Author: Jerry Higgins, Communications Officer
The school year is well underway with challenges brought forth by the pandemic and in-person vs. remote learning.
Youth who enter the state juvenile justice system also are participating in classes that look similarly to any classroom outside of a Juvenile Justice facility. Coursework is challenging and follows the North Carolina standards, no matter the learning level of the juvenile. Highly qualified staff evaluate every youth for their level of knowledge and are available to provide personalized instruction.
In the 2019-20 school year, 19 students graduated from high school while residing in a state-operated youth development center or detention center. Overall, 267 students earned high school credits in Juvenile Justice facilities, as the state Department of Public Instruction recognizes Juvenile Justice as a local education agency.
“We have licensed teachers at all facilities, and they are expected to follow state and federal mandates, including the delivery of special education services,” said Director of Juvenile Education Services Adam Johnson. “Our teachers are trained to teach middle school, high school, high school equivalency, vocational training or post-secondary education. Our classrooms are comprised of multi-age and multi-ability students, so our teachers need to be skilled in differentiating their instruction to meet the wide range of students’ needs”
All students are assessed as to their grade and educational skill levels. Juvenile Justice also reaches out to the youth’s home county school for records, including any Individualized Education Program (IEP) that may be in place, designed to meet the student’s needs.
“JJ will meet with the parent and the Juvenile Justice educational compliance specialist and update the IEP to the new setting,” said Danielle Woolard, the education specialist for Pitt Juvenile Detention Center in Greenville. “Accommodations for the student will still be in place and we’ll always keep those. Seldom do we have to change the whole IEP. If necessary, we can reach out to the school and find out what we have to look out for.”
Johnson said, “The majority of kids are coming to us under-credited and significantly behind in literacy and math skills. Most are two or more grade levels below where they should be. Our teachers are tasked to support students in meeting grade level standards. We provide opportunities for students to build skills that are essential for their success beyond the walls of our facilities.”
Working on success skills can be difficult in a youth development center or juvenile detention center. There aren’t separate classrooms set up for different grades, nor are there separate teachers for each grade. While the overall numbers to be taught in a facility are relatively small, the challenge of teaching to the various learning levels is large.
“They do not require less than a student in a ‘real’ school,” said Woolard. “I want everyone to receive the same quality of education they would get outside of this facility. It’s sad that this is where they are. I do the best I can to change their mindset.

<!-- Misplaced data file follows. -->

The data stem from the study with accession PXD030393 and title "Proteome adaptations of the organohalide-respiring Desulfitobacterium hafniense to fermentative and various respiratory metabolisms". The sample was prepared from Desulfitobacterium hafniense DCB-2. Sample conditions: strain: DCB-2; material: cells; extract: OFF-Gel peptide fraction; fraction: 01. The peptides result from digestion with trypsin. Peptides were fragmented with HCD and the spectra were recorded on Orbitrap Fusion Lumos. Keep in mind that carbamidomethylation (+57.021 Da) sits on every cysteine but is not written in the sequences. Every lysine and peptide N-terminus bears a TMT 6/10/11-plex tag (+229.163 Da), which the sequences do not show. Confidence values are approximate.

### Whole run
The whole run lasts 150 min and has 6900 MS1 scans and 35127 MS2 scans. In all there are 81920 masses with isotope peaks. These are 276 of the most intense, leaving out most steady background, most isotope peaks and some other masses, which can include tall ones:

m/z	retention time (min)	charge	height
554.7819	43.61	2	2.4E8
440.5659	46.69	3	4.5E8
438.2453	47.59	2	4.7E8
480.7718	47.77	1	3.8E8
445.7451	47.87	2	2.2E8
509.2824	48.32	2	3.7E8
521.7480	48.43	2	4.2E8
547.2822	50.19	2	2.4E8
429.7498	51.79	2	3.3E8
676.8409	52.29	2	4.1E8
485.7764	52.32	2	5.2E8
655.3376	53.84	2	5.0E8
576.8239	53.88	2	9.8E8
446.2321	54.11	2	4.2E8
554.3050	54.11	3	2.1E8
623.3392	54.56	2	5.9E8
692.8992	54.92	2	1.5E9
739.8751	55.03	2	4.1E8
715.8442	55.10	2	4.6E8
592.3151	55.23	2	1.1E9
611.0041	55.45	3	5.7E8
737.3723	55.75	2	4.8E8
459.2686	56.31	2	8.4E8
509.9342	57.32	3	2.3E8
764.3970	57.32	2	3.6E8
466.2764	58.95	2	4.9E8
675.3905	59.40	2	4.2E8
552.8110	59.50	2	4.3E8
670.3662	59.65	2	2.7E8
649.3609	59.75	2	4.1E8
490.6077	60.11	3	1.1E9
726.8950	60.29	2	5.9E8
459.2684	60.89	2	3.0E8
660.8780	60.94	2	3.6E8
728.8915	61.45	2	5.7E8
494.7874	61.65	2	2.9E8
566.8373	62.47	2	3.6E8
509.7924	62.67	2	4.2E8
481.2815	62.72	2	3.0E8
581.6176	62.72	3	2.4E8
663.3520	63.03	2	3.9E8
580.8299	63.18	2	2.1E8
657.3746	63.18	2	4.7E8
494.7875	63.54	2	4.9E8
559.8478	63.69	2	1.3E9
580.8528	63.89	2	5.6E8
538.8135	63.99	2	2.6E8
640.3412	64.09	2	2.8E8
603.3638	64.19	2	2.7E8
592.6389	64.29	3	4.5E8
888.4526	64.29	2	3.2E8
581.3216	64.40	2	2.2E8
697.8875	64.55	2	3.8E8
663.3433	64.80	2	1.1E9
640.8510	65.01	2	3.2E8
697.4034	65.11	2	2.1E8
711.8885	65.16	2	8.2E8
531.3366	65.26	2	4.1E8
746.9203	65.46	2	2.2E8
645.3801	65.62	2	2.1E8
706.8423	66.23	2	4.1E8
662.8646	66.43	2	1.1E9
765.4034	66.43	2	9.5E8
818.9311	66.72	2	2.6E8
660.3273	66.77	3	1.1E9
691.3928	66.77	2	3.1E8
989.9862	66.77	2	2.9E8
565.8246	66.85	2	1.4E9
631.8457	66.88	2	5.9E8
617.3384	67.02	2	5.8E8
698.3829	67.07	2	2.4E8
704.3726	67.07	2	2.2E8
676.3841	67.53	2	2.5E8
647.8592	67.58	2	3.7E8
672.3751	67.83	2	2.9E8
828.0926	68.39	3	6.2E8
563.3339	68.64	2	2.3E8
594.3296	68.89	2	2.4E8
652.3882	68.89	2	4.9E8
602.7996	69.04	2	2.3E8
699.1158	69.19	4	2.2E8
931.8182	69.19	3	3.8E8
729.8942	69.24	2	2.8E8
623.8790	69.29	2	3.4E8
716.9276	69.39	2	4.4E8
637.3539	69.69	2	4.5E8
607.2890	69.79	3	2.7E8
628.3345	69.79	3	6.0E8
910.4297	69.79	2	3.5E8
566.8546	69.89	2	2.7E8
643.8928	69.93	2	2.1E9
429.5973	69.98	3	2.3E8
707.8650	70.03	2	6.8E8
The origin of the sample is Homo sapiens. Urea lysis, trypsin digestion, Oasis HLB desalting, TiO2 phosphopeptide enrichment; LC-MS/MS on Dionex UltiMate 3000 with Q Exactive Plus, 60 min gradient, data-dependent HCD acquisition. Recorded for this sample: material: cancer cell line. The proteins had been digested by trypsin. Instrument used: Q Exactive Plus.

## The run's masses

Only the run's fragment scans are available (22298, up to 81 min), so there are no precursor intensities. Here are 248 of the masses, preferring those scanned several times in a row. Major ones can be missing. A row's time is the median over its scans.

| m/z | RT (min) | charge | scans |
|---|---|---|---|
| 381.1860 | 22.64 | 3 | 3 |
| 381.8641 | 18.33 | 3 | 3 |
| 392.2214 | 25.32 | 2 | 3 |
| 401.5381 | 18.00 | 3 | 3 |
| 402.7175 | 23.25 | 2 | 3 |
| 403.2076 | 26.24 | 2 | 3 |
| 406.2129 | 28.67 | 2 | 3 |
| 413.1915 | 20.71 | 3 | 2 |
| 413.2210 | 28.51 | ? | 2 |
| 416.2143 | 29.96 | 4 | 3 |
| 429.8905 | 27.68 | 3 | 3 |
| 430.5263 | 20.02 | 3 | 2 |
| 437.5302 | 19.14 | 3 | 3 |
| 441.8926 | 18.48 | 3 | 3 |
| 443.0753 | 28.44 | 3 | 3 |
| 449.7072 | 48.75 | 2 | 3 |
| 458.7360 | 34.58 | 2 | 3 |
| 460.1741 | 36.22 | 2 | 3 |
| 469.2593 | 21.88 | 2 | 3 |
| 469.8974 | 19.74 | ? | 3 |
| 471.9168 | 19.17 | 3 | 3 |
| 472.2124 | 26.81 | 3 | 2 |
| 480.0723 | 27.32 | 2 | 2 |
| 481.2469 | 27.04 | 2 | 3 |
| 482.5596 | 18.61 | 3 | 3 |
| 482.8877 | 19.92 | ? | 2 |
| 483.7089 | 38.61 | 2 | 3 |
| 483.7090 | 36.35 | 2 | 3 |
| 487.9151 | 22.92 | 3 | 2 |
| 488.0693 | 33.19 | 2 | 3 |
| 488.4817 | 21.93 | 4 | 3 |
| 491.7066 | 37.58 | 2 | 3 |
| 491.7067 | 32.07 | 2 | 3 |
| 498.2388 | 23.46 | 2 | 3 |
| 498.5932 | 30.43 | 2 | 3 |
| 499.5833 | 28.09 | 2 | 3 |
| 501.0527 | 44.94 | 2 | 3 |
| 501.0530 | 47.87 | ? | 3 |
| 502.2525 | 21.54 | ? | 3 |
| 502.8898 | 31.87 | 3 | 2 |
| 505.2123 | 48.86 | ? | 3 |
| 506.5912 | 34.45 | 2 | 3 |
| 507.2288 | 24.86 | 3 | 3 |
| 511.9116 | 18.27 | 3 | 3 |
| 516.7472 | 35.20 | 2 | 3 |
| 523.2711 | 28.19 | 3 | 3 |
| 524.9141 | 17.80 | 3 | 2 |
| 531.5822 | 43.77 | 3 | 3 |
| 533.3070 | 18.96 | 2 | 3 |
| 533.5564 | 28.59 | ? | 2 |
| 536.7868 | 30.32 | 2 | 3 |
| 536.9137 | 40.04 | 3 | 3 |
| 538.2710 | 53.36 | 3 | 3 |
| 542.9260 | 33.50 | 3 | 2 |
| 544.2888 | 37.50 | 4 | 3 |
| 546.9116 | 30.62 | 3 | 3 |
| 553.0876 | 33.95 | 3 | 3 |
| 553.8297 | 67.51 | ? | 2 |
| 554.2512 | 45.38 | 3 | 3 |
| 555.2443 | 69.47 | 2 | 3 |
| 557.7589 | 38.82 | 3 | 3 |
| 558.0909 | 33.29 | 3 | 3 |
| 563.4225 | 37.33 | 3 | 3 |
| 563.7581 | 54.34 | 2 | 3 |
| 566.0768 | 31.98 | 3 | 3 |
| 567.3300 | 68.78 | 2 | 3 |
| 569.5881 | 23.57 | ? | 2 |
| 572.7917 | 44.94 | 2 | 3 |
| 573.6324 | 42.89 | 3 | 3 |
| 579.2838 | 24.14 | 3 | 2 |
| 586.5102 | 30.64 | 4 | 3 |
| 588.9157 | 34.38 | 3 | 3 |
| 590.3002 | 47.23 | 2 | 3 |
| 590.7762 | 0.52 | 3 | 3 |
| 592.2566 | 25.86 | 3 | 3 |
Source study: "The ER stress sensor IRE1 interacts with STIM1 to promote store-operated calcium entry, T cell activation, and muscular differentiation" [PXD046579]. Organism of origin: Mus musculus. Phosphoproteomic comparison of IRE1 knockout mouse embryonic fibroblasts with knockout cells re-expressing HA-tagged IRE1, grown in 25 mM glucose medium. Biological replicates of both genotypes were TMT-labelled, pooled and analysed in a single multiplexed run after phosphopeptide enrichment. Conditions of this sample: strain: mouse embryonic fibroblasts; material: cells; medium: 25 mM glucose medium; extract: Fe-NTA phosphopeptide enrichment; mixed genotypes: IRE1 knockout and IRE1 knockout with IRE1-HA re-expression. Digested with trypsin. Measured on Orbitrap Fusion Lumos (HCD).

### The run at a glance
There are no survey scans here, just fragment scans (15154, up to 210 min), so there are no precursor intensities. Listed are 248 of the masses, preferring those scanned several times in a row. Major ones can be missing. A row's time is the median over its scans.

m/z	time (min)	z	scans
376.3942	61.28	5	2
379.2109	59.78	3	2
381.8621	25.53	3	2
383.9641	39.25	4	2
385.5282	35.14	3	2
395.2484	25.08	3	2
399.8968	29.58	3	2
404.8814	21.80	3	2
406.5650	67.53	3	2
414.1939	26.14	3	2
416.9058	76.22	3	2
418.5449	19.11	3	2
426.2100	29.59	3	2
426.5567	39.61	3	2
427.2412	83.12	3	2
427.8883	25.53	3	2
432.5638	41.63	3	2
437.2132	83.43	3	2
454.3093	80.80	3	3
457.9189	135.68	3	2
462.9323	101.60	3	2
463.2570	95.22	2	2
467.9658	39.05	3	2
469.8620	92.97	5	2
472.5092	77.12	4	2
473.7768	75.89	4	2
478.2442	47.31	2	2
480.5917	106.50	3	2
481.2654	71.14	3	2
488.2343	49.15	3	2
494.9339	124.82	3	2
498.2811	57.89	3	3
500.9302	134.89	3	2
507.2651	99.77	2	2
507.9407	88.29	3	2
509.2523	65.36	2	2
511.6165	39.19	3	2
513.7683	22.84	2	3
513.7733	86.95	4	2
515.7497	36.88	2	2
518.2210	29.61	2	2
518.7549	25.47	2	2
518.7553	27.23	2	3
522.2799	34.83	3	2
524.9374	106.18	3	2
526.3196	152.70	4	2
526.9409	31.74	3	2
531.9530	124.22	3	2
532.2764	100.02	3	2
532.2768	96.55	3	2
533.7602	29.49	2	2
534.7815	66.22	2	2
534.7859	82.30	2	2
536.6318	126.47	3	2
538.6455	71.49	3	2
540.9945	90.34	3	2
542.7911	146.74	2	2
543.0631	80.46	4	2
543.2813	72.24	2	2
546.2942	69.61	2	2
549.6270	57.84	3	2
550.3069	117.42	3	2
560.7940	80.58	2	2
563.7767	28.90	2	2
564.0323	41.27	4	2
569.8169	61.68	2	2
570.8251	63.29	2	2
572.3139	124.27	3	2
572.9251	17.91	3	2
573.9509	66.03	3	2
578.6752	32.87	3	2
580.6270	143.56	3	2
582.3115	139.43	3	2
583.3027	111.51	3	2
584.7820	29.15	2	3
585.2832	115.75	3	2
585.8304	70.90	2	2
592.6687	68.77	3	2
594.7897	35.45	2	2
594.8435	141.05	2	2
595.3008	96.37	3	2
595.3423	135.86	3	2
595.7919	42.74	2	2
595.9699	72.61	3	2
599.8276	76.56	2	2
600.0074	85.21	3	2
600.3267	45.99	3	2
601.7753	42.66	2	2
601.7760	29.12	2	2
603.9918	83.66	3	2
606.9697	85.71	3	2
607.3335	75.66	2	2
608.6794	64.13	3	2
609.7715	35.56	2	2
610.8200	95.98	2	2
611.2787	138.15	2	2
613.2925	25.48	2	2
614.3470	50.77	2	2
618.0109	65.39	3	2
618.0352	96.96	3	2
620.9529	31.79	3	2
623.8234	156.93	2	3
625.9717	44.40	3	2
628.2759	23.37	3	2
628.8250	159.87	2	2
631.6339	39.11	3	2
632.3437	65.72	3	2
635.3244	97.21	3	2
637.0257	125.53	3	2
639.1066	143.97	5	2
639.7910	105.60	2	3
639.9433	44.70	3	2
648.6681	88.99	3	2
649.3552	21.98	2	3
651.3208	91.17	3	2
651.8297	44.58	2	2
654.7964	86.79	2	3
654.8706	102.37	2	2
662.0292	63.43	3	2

“They are not juveniles in my classroom. They are students. School just happens to be in a detention center. It’s no different here than any other school I’ve taught in 15 years of education. This is their little pit stop and then they’ll move on from here. I do not treat them any differently.”
Educational success can be dependent on the length of time the juvenile spends in a facility. The youth in a juvenile detention center tend to spend less time in a facility than those assigned to a youth development center. Most students who do graduate or receive their high school equivalency are YDC juveniles, but that’s not always the case.
This past school year, a juvenile who spent four years at Pitt JDC received his high school equivalency with the help of a partnership with Pitt Community College. The pandemic prevented the community college from stepping foot in the facility, which meant they had to send work packets to the facility for the student. Woolard said this juvenile spent enough time at the facility to go through the entire program and graduate.
“Kids come here, and they have nothing but time on their hands,” she said. “Most of the time they’re not here long enough to go through a GED program. Some of these kids haven’t been in school for a while. I reached out to Pitt Community College to see if there was a way to work with him. They do it for adults in prison, why not for juveniles?
“They took a chance on us. We were building a plane as we were flying. We learned a lot through this young man and Pitt was awesome. I was his GED teacher doing school one-on-one. Staff helped him when he needed it. It was a long road, but he passed every test the first time. I don’t know what will happen when he leaves here, but now he has something that he has earned. No one can take that from him. I know he is interested in an associate degree and has accomplished the first step.”
Many juveniles had a poor educational experience growing up and it’s up to the facility educators to eliminate the stigma that school is bad.
“You want to give them confidence they can do this,” said Dr. Eric Barnes of Lenoir YDC, the 2021 Juvenile Justice Teacher of the Year. “We work on figuring out what their gifts and abilities are. They’ve probably been told they can’t read well or they’re a bad kid. We must establish a relationship and show the student you care. You do that, they will work with out and will come out of their shell eventually. It’s very rewarding.”